Homeruns, despite the 2006 Willaimsport, PA adjustment are still being hit much too frequently.
Keep in mind, the last time the LL baseball pitching mound distance was extended was over 50 years ago, in 1959.
Oddly, despite the latest homerun fence distant adjustment which directly corresponds to the introduction of high performance aluminum baseball bats, many people and organizations still claim that aluminum bats are no more dangerous than wood bats.
Posted by AdvantGuard, a resident of the Danville neighborhood, on Apr 18, 2010 at 7:09 pm
Change is awfully slow and gradual in baseball, but it does come. It was once thought that baseball players who wore gloves on their hands were sissies. Gloves are now worn by every baseball player on the field, today. Same situation with batting helmets for the professional baseball player, and then again years later introducing batting helments with the ear flap protection.
The Dixie Youth baseball league that is active in 11 Southern States has required youth baseball players to wear an attached polycarbonate or wire face mask to their batting/running helmet since 1993. It is now just an accepted practice.
If you want it to become acceptable for LL pitchers to begin wearing face and head protection, you might start with the batter. Once all the boys and girls begin wearing face mask protection at the plate, it is not that far of a leap for a pitcher to begin wearing some extra protection.
Posted by Killer Bats, a resident of the Danville neighborhood, on Apr 27, 2010 at 6:34 am
Last night the NCS Board of Managers (Alcosta Blvd., San Ramon) voted to allow non-wood bats (i.e., high performance aluminum bats) to remain in play during the remainder of the 2010 high school baseball season throughout the NCS playoffs.
After a long discussion the NCS believes that baseballs come off aluminum bats only 2/100ths of a second faster. The safety issues surrounding aluminum bats will though be discussed at subsequent NCS board meetings, but NCS is simply following NFHS lead.
If you would like to state your opinion regarding the dangers of aluminum bats, please feel free to e-mail Gil Lemon at CIF-NCS, firstname.lastname@example.org
Posted by APRT, a resident of the Danville neighborhood, on Apr 27, 2010 at 8:41 pm
NCS-CIF Board of Managers missed the point last night at their meeeting in which they discussed the relative safety of high performance aluminum bats in comparison to wood bats.
The Board members should have started with the concept of APRT (Available Pitcher Response Time). That is how much time a pitcher needs to defend and protect himself from a line shot, and then work backwards to determine the actual designed safety level of the high performance aluminum bat for the high school pitcher.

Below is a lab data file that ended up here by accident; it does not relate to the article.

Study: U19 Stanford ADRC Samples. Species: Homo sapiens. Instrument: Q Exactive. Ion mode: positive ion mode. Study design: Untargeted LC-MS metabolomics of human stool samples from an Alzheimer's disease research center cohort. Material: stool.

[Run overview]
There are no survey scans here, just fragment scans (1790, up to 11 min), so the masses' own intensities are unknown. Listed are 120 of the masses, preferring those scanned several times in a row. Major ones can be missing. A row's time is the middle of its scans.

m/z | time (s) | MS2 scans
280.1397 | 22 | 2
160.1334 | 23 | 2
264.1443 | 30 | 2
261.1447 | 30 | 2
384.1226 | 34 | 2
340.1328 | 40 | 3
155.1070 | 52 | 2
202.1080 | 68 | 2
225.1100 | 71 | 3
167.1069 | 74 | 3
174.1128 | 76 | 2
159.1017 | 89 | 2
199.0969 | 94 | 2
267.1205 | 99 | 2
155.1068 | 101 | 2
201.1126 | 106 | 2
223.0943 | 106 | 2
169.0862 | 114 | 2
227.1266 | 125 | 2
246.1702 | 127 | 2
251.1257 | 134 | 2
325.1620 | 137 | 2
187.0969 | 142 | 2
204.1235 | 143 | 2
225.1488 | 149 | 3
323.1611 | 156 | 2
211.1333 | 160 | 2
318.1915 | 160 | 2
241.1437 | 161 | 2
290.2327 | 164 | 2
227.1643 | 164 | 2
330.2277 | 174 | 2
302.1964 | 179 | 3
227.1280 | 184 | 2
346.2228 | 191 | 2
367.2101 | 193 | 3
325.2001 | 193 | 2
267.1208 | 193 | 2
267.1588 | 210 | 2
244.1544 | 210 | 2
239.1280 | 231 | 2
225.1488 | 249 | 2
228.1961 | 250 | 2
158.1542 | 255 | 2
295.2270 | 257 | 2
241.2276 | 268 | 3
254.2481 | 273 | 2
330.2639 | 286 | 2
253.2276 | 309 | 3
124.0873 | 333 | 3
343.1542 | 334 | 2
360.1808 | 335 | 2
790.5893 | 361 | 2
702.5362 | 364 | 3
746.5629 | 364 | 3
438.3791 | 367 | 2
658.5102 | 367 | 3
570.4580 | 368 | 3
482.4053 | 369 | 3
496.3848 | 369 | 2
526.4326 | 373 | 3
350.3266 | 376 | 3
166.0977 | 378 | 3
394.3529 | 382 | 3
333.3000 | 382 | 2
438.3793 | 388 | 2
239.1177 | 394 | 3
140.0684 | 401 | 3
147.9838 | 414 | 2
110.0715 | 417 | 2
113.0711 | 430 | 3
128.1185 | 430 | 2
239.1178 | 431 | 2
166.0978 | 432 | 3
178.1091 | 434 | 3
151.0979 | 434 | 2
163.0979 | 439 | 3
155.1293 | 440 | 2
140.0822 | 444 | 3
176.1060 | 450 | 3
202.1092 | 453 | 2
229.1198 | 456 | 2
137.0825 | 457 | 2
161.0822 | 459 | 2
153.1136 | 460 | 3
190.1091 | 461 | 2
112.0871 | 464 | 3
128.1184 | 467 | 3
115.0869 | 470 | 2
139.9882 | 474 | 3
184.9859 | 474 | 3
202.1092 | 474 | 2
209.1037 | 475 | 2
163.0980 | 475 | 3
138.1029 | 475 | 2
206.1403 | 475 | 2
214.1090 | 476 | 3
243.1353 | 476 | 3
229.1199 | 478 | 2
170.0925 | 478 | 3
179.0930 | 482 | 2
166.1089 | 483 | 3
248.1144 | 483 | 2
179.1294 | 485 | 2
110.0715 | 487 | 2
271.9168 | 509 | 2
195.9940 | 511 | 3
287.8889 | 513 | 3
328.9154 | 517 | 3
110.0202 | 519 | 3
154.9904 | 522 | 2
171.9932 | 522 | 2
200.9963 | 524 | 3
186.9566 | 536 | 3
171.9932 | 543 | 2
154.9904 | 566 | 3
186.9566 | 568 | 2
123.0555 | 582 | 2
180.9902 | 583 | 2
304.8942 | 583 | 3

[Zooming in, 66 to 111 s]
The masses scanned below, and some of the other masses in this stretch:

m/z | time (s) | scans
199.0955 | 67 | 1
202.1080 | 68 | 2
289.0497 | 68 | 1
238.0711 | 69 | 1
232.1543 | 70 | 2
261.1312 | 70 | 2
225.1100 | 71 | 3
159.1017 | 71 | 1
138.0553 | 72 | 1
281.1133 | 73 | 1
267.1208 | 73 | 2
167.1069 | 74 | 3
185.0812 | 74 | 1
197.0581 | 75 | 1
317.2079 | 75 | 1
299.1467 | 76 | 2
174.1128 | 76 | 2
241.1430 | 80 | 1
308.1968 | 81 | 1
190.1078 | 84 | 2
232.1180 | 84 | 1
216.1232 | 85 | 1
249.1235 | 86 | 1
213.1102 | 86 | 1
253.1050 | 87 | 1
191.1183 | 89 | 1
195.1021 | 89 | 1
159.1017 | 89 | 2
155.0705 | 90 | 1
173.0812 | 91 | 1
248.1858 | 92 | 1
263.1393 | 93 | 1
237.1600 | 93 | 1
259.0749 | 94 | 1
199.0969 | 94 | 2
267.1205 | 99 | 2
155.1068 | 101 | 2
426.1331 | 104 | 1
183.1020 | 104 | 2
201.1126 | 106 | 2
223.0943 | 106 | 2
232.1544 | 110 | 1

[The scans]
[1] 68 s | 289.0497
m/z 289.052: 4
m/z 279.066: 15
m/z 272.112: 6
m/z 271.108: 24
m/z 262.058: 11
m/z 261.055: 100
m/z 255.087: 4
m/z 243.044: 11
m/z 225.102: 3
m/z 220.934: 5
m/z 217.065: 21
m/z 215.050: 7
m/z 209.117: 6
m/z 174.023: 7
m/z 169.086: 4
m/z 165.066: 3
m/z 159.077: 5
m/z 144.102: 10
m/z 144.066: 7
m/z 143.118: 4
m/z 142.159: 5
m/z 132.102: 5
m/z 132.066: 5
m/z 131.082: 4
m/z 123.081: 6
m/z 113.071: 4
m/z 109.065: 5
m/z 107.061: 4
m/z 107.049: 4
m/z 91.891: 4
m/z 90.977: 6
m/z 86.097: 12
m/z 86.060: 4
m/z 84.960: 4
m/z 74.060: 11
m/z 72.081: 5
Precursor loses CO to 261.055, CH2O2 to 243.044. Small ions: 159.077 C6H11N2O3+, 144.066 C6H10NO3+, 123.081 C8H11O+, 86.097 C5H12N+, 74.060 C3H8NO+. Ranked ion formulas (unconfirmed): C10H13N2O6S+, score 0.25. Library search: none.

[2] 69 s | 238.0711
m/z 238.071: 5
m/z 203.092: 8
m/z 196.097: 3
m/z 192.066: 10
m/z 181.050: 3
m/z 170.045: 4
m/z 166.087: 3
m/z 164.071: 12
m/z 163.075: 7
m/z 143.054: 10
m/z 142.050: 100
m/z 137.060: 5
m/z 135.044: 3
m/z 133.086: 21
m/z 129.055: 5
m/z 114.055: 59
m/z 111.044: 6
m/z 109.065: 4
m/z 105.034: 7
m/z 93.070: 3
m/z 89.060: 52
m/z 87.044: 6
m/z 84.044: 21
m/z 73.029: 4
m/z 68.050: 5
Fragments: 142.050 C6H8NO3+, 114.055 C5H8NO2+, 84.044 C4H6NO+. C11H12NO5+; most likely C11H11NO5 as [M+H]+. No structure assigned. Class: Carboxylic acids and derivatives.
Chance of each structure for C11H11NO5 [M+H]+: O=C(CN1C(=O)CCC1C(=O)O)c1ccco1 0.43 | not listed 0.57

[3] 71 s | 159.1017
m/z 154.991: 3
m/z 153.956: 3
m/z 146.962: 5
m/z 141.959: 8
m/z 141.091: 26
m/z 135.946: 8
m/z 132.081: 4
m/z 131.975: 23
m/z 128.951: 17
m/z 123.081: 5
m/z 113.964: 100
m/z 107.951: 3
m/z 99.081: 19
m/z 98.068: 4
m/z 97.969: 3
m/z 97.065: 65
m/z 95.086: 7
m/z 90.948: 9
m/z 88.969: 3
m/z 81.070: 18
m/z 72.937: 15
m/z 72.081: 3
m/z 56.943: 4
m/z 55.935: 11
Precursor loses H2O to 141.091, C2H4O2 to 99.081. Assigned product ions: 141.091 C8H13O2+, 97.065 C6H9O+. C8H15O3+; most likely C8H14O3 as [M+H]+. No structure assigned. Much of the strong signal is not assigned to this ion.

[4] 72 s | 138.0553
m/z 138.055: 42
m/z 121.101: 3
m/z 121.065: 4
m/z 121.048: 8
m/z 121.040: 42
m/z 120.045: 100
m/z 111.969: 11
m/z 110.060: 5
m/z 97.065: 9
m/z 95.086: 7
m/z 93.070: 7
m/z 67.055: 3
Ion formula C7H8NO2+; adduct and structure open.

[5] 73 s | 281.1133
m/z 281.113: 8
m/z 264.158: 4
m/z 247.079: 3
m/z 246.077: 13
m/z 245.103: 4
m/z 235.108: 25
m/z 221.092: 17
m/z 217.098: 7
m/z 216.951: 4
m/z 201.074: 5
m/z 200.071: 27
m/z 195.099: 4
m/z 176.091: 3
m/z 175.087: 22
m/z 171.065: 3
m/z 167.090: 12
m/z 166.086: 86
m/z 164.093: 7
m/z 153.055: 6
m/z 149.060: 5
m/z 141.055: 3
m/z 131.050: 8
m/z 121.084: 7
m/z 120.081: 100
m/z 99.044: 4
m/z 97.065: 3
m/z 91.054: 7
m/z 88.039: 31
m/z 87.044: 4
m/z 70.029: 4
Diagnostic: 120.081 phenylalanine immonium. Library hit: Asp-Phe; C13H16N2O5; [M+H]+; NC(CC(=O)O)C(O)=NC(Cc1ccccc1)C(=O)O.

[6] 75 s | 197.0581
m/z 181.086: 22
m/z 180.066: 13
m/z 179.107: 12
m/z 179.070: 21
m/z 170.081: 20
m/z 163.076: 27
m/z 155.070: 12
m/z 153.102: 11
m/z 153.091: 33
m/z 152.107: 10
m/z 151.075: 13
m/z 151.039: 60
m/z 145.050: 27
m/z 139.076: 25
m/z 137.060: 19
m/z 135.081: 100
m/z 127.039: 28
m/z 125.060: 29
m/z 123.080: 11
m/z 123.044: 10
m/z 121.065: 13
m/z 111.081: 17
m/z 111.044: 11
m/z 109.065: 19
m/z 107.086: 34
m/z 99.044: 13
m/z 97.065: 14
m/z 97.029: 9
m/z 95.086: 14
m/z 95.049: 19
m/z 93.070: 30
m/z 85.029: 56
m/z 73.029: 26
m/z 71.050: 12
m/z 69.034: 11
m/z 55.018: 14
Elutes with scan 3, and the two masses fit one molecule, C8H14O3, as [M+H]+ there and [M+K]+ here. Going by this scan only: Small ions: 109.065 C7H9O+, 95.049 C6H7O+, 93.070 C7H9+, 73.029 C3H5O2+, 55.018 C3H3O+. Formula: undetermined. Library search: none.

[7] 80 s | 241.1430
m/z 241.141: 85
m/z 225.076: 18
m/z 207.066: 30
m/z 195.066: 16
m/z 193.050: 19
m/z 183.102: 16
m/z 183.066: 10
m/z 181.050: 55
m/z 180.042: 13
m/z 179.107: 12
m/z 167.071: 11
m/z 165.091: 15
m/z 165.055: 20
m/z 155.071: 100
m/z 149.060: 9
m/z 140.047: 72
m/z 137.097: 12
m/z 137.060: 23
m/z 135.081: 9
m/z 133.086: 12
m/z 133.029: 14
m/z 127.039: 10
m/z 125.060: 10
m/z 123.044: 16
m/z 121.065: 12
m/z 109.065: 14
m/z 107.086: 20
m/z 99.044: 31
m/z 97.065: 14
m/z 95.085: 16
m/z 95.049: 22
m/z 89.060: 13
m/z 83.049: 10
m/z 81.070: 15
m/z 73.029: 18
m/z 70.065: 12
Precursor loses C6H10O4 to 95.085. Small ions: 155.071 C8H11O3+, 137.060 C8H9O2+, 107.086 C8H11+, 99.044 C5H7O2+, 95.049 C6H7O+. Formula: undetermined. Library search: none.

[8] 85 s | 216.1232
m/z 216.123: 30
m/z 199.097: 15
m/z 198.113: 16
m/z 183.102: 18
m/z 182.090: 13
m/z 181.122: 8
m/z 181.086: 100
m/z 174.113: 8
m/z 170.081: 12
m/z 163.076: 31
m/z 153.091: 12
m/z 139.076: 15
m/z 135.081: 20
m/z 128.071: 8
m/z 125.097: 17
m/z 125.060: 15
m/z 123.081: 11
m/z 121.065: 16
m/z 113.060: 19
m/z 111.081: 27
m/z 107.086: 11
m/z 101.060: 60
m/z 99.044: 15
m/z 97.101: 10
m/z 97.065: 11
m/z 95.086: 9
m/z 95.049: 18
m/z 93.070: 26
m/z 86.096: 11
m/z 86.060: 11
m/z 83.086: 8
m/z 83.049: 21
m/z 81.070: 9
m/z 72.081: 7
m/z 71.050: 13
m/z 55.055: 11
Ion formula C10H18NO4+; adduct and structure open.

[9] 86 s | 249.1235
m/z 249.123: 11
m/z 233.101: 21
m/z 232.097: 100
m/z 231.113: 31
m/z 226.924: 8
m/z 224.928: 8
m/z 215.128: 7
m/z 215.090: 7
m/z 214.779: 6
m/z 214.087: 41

Aluminum bat manufacturers as we all know have the ability to make aluminum bats even safer than wood bats, or from a reasonable responsibility standpoint at least equal to wood bat performance.
CIF-NCS board president Gil Lemmon believes that an aluminum bat may only increase the speed of the bat by 2/100ths of a second, while others believe it can be up to 4/100ths of a second.
For the sake of my argument below I will utilize the CIF-NCS board's estimate of 2/100ths of a second.
As we know, a high school baseball can be hit off an high performance aluminum bat at a top end speed ranging somewhere from 100-110mph. That speed translates to a travel distance of between 146.6 and 161.3 feet per second. Therefore within this mere 2/100ths of a second timeframe this particular baseball will have traveled an additional 2.9 and 3.2 feet towards the pitcher.
Consider that after the baseball is hit out in front of the plate, and the pitcher finishes his stride toward the plate, the pitcher is left with approximately 50 feet to react to the baseball.
The high performance aluminum bat with its 2/100th of a second increased pop over a wood bat has thus diminished the pitcher's available reaction distance by roughly 6 percent (~3 feet/50 feet).
Amador Valley High School coach Lou Cesario watched his pitcher, Will Lamarche during an Easter tournament in April 2008 lose his front teeth while suffering a fractured jaw. Gunnar Sandberg is recuperating in a San Francisco rehab hospital with a piece of his skull missing from his head.
Could a wood bat have accomplished this same unfortunate feat? Absolutely! Should aluminum bats be designed and manufactured with more performance than wood bats, considering the already enlarged sweet spot of an aluminum bat? Absolutely not!
CIF-NCS, please work backwards when considering the safety of aluminum bats in high school, start with the Available Response Time for the Pitcher, first!
Posted by Debate Over, a resident of the Danville neighborhood, on May 31, 2010 at 11:30 am
Lost in the news!
A thirteen year old eighth grade student, Brady Lee Frazier, from upper state New York died this month after sustaining a traumatic head injury taken from a high performance composite bat line shot to the head.
The Sporting Good Manufacturing Association (SMGA) has closed debate on the matter and is on record claiming that the young boy's death was not the result of an aluminum bat (technicallly it was a composite bat)as the boy might have been killed with a wood bat, just as well.
Facebook Memorial: Brady Lee Frazier (October 8, 1996 - May 8, 2010)